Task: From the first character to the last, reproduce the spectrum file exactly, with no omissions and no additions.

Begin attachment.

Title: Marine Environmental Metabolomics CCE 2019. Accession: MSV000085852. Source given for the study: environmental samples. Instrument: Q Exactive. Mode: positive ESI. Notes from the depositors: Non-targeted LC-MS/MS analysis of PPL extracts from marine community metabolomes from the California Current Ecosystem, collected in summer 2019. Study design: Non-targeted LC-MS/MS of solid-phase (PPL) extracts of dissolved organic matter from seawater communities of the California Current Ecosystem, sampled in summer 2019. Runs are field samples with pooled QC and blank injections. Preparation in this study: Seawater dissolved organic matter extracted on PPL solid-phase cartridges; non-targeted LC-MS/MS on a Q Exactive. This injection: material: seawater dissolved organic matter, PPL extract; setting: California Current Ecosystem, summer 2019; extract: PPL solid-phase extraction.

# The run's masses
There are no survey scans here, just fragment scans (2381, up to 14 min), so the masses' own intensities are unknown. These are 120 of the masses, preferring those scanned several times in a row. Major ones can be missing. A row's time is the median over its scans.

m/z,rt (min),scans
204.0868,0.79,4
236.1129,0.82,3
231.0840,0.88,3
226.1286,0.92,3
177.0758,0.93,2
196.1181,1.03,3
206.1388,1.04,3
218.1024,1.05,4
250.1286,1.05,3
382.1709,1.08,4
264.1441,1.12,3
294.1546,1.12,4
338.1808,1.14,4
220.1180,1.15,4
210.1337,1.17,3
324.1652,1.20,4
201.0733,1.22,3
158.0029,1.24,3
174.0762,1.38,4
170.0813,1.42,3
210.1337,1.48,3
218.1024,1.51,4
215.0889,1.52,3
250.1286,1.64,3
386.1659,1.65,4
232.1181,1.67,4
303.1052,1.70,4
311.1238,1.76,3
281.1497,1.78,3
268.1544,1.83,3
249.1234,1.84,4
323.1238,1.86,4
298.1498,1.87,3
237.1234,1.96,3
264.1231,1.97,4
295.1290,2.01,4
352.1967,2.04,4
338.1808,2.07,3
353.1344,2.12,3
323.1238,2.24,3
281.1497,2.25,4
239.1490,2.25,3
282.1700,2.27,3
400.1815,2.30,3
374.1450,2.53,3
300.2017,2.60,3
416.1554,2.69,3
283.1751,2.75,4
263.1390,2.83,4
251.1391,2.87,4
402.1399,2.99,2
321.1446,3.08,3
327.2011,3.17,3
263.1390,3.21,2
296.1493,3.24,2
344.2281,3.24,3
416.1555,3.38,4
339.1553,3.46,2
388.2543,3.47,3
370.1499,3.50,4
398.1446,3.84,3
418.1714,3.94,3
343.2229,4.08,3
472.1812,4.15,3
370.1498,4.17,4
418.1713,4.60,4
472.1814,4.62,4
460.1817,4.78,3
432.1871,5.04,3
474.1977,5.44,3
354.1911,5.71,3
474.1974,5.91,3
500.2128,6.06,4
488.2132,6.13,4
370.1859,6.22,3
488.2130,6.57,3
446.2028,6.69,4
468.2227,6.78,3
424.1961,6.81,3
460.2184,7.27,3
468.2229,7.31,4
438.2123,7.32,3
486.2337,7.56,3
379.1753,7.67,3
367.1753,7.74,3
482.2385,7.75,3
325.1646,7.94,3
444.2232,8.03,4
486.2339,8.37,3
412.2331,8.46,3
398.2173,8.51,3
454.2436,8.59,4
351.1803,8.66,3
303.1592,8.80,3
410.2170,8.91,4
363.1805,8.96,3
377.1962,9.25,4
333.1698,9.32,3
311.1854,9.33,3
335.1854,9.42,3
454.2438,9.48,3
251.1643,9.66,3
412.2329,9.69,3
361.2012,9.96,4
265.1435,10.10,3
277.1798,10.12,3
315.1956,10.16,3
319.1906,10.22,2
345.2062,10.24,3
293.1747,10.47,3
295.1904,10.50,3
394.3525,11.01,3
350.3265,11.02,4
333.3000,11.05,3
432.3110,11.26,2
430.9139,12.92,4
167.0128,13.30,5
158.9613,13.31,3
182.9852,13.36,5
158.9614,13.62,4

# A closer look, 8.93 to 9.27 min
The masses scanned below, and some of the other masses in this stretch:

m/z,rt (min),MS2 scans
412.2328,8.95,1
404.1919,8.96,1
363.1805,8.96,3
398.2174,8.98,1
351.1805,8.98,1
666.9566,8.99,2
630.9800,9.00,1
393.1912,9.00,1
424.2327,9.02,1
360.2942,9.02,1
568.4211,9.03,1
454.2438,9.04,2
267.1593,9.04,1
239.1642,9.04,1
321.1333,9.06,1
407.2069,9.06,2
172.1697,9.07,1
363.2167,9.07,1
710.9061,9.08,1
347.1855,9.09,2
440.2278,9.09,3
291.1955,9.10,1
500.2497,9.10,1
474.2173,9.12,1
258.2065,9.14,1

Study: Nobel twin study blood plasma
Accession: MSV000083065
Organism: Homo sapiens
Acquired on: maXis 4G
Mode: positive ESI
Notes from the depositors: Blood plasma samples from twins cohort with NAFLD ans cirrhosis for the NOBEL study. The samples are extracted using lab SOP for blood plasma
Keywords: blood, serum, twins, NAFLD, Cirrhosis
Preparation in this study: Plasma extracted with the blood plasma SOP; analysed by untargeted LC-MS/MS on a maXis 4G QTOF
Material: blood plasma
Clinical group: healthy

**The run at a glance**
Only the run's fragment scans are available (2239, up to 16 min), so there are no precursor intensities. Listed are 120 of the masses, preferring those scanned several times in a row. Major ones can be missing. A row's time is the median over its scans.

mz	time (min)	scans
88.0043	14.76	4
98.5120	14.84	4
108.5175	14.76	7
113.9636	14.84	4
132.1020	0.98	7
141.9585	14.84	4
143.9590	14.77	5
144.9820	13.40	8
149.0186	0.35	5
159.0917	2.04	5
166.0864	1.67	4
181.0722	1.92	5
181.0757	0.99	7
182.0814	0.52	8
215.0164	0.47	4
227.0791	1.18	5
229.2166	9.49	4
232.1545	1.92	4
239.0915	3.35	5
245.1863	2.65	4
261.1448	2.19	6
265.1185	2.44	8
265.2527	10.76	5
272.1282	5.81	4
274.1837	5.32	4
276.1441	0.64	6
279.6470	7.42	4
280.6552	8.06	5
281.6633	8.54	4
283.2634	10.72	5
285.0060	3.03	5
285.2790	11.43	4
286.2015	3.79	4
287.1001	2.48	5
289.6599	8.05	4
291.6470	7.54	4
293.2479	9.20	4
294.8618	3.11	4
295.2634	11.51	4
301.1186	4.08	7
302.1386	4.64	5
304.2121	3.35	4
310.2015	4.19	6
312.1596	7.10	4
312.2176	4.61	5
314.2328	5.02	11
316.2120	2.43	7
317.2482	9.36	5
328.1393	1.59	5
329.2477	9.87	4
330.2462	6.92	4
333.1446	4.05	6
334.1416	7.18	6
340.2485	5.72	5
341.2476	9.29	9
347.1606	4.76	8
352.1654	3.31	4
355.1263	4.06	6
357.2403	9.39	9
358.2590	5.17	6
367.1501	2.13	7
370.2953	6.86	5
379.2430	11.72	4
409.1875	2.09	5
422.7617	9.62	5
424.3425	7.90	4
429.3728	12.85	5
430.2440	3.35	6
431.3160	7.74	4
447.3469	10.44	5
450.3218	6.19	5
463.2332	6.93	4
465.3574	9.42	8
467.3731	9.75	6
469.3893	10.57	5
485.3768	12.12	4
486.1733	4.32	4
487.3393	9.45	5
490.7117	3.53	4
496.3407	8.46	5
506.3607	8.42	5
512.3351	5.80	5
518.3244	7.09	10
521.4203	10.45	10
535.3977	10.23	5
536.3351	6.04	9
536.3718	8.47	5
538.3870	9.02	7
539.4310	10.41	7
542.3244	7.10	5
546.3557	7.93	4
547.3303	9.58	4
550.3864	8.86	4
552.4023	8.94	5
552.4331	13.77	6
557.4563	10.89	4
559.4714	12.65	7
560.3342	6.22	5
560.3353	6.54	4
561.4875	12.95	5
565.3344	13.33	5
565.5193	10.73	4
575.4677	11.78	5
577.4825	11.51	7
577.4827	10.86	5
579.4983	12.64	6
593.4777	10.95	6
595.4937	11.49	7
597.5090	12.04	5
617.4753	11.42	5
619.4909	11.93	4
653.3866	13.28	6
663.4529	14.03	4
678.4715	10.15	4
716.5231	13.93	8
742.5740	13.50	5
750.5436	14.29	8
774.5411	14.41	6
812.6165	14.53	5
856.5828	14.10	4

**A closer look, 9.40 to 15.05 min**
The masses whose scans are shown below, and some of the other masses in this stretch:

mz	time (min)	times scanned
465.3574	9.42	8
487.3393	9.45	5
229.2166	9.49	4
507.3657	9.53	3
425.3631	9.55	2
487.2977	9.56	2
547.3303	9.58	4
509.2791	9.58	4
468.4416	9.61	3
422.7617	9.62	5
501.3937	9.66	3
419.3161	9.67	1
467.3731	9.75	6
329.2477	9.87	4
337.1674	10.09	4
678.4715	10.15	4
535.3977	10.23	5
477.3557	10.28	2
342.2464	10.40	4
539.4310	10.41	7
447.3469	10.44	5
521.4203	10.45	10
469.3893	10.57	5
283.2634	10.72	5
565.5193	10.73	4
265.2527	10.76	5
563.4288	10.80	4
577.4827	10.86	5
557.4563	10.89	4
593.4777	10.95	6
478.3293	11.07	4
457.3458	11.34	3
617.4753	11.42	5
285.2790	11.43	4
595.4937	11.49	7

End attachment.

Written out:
Title: Marine Environmental Metabolomics CCE 2019. Accession: MSV000085852. Source given for the study: environmental samples. Instrument: Q Exactive. Mode: positive ESI. Notes from the depositors: Non-targeted LC-MS/MS analysis of PPL extracts from marine community metabolomes from the California Current Ecosystem, collected in summer 2019. Study design: Non-targeted LC-MS/MS of solid-phase (PPL) extracts of dissolved organic matter from seawater communities of the California Current Ecosystem, sampled in summer 2019. Runs are field samples with pooled QC and blank injections. Preparation in this study: Seawater dissolved organic matter extracted on PPL solid-phase cartridges; non-targeted LC-MS/MS on a Q Exactive. This injection: material: seawater dissolved organic matter, PPL extract; setting: California Current Ecosystem, summer 2019; extract: PPL solid-phase extraction.

# The run's masses
There are no survey scans here, just fragment scans (2381, up to 14 min), so the masses' own intensities are unknown. These are 120 of the masses, preferring those scanned several times in a row. Major ones can be missing. A row's time is the median over its scans.

m/z,rt (min),scans
204.0868,0.79,4
236.1129,0.82,3
231.0840,0.88,3
226.1286,0.92,3
177.0758,0.93,2
196.1181,1.03,3
206.1388,1.04,3
218.1024,1.05,4
250.1286,1.05,3
382.1709,1.08,4
264.1441,1.12,3
294.1546,1.12,4
338.1808,1.14,4
220.1180,1.15,4
210.1337,1.17,3
324.1652,1.20,4
201.0733,1.22,3
158.0029,1.24,3
174.0762,1.38,4
170.0813,1.42,3
210.1337,1.48,3
218.1024,1.51,4
215.0889,1.52,3
250.1286,1.64,3
386.1659,1.65,4
232.1181,1.67,4
303.1052,1.70,4
311.1238,1.76,3
281.1497,1.78,3
268.1544,1.83,3
249.1234,1.84,4
323.1238,1.86,4
298.1498,1.87,3
237.1234,1.96,3
264.1231,1.97,4
295.1290,2.01,4
352.1967,2.04,4
338.1808,2.07,3
353.1344,2.12,3
323.1238,2.24,3
281.1497,2.25,4
239.1490,2.25,3
282.1700,2.27,3
400.1815,2.30,3
374.1450,2.53,3
300.2017,2.60,3
416.1554,2.69,3
283.1751,2.75,4
263.1390,2.83,4
251.1391,2.87,4
402.1399,2.99,2
321.1446,3.08,3
327.2011,3.17,3
263.1390,3.21,2
296.1493,3.24,2
344.2281,3.24,3
416.1555,3.38,4
339.1553,3.46,2
388.2543,3.47,3
370.1499,3.50,4
398.1446,3.84,3
418.1714,3.94,3
343.2229,4.08,3
472.1812,4.15,3
370.1498,4.17,4
418.1713,4.60,4
472.1814,4.62,4
460.1817,4.78,3
432.1871,5.04,3
474.1977,5.44,3
354.1911,5.71,3
474.1974,5.91,3
500.2128,6.06,4
488.2132,6.13,4
370.1859,6.22,3
488.2130,6.57,3
446.2028,6.69,4
468.2227,6.78,3
424.1961,6.81,3
460.2184,7.27,3
468.2229,7.31,4
438.2123,7.32,3
486.2337,7.56,3
379.1753,7.67,3
367.1753,7.74,3
482.2385,7.75,3
325.1646,7.94,3
444.2232,8.03,4
486.2339,8.37,3
412.2331,8.46,3
398.2173,8.51,3
454.2436,8.59,4
351.1803,8.66,3
303.1592,8.80,3
410.2170,8.91,4
363.1805,8.96,3
377.1962,9.25,4
333.1698,9.32,3
311.1854,9.33,3
335.1854,9.42,3
454.2438,9.48,3
251.1643,9.66,3
412.2329,9.69,3
361.2012,9.96,4
265.1435,10.10,3
277.1798,10.12,3
315.1956,10.16,3
319.1906,10.22,2
345.2062,10.24,3
293.1747,10.47,3
295.1904,10.50,3
394.3525,11.01,3
350.3265,11.02,4
333.3000,11.05,3
432.3110,11.26,2
430.9139,12.92,4
167.0128,13.30,5
158.9613,13.31,3
182.9852,13.36,5
158.9614,13.62,4

# A closer look, 8.93 to 9.27 min
The masses scanned below, and some of the other masses in this stretch:

m/z,rt (min),MS2 scans
412.2328,8.95,1
404.1919,8.96,1
363.1805,8.96,3
398.2174,8.98,1
351.1805,8.98,1
666.9566,8.99,2
630.9800,9.00,1
393.1912,9.00,1
424.2327,9.02,1
360.2942,9.02,1
568.4211,9.03,1
454.2438,9.04,2
267.1593,9.04,1
239.1642,9.04,1
321.1333,9.06,1
407.2069,9.06,2
172.1697,9.07,1
363.2167,9.07,1
710.9061,9.08,1
347.1855,9.09,2
440.2278,9.09,3
291.1955,9.10,1
500.2497,9.10,1
474.2173,9.12,1
258.2065,9.14,1

Study: Nobel twin study blood plasma
Accession: MSV000083065
Organism: Homo sapiens
Acquired on: maXis 4G
Mode: positive ESI
Notes from the depositors: Blood plasma samples from twins cohort with NAFLD ans cirrhosis for the NOBEL study. The samples are extracted using lab SOP for blood plasma
Keywords: blood, serum, twins, NAFLD, Cirrhosis
Preparation in this study: Plasma extracted with the blood plasma SOP; analysed by untargeted LC-MS/MS on a maXis 4G QTOF
Material: blood plasma
Clinical group: healthy

**The run at a glance**
Only the run's fragment scans are available (2239, up to 16 min), so there are no precursor intensities. Listed are 120 of the masses, preferring those scanned several times in a row. Major ones can be missing. A row's time is the median over its scans.

mz	time (min)	scans
88.0043	14.76	4
98.5120	14.84	4
108.5175	14.76	7
113.9636	14.84	4
132.1020	0.98	7
141.9585	14.84	4
143.9590	14.77	5
144.9820	13.40	8
149.0186	0.35	5
159.0917	2.04	5
166.0864	1.67	4
181.0722	1.92	5
181.0757	0.99	7
182.0814	0.52	8
215.0164	0.47	4
227.0791	1.18	5
229.2166	9.49	4
232.1545	1.92	4
239.0915	3.35	5
245.1863	2.65	4
261.1448	2.19	6
265.1185	2.44	8
265.2527	10.76	5
272.1282	5.81	4
274.1837	5.32	4
276.1441	0.64	6
279.6470	7.42	4
280.6552	8.06	5
281.6633	8.54	4
283.2634	10.72	5
285.0060	3.03	5
285.2790	11.43	4
286.2015	3.79	4
287.1001	2.48	5
289.6599	8.05	4
291.6470	7.54	4
293.2479	9.20	4
294.8618	3.11	4
295.2634	11.51	4
301.1186	4.08	7
302.1386	4.64	5
304.2121	3.35	4
310.2015	4.19	6
312.1596	7.10	4
312.2176	4.61	5
314.2328	5.02	11
316.2120	2.43	7
317.2482	9.36	5
328.1393	1.59	5
329.2477	9.87	4
330.2462	6.92	4
333.1446	4.05	6
334.1416	7.18	6
340.2485	5.72	5
341.2476	9.29	9
347.1606	4.76	8
352.1654	3.31	4
355.1263	4.06	6
357.2403	9.39	9
358.2590	5.17	6
367.1501	2.13	7
370.2953	6.86	5
379.2430	11.72	4
409.1875	2.09	5
422.7617	9.62	5
424.3425	7.90	4
429.3728	12.85	5
430.2440	3.35	6
431.3160	7.74	4
447.3469	10.44	5
450.3218	6.19	5
463.2332	6.93	4
465.3574	9.42	8
467.3731	9.75	6
469.3893	10.57	5
485.3768	12.12	4
486.1733	4.32	4
487.3393	9.45	5
490.7117	3.53	4
496.3407	8.46	5
506.3607	8.42	5
512.3351	5.80	5
518.3244	7.09	10
521.4203	10.45	10
535.3977	10.23	5
536.3351	6.04	9
536.3718	8.47	5
538.3870	9.02	7
539.4310	10.41	7
542.3244	7.10	5
546.3557	7.93	4
547.3303	9.58	4
550.3864	8.86	4
552.4023	8.94	5
552.4331	13.77	6
557.4563	10.89	4
559.4714	12.65	7
560.3342	6.22	5
560.3353	6.54	4
561.4875	12.95	5
565.3344	13.33	5
565.5193	10.73	4
575.4677	11.78	5
577.4825	11.51	7
577.4827	10.86	5
579.4983	12.64	6
593.4777	10.95	6
595.4937	11.49	7
597.5090	12.04	5
617.4753	11.42	5
619.4909	11.93	4
653.3866	13.28	6
663.4529	14.03	4
678.4715	10.15	4
716.5231	13.93	8
742.5740	13.50	5
750.5436	14.29	8
774.5411	14.41	6
812.6165	14.53	5
856.5828	14.10	4

**A closer look, 9.40 to 15.05 min**
The masses whose scans are shown below, and some of the other masses in this stretch:

mz	time (min)	times scanned
465.3574	9.42	8
487.3393	9.45	5
229.2166	9.49	4
507.3657	9.53	3
425.3631	9.55	2
487.2977	9.56	2
547.3303	9.58	4
509.2791	9.58	4
468.4416	9.61	3
422.7617	9.62	5
501.3937	9.66	3
419.3161	9.67	1
467.3731	9.75	6
329.2477	9.87	4
337.1674	10.09	4
678.4715	10.15	4
535.3977	10.23	5
477.3557	10.28	2
342.2464	10.40	4
539.4310	10.41	7
447.3469	10.44	5
521.4203	10.45	10
469.3893	10.57	5
283.2634	10.72	5
565.5193	10.73	4
265.2527	10.76	5
563.4288	10.80	4
577.4827	10.86	5
557.4563	10.89	4
593.4777	10.95	6
478.3293	11.07	4
457.3458	11.34	3
617.4753	11.42	5
285.2790	11.43	4
595.4937	11.49	7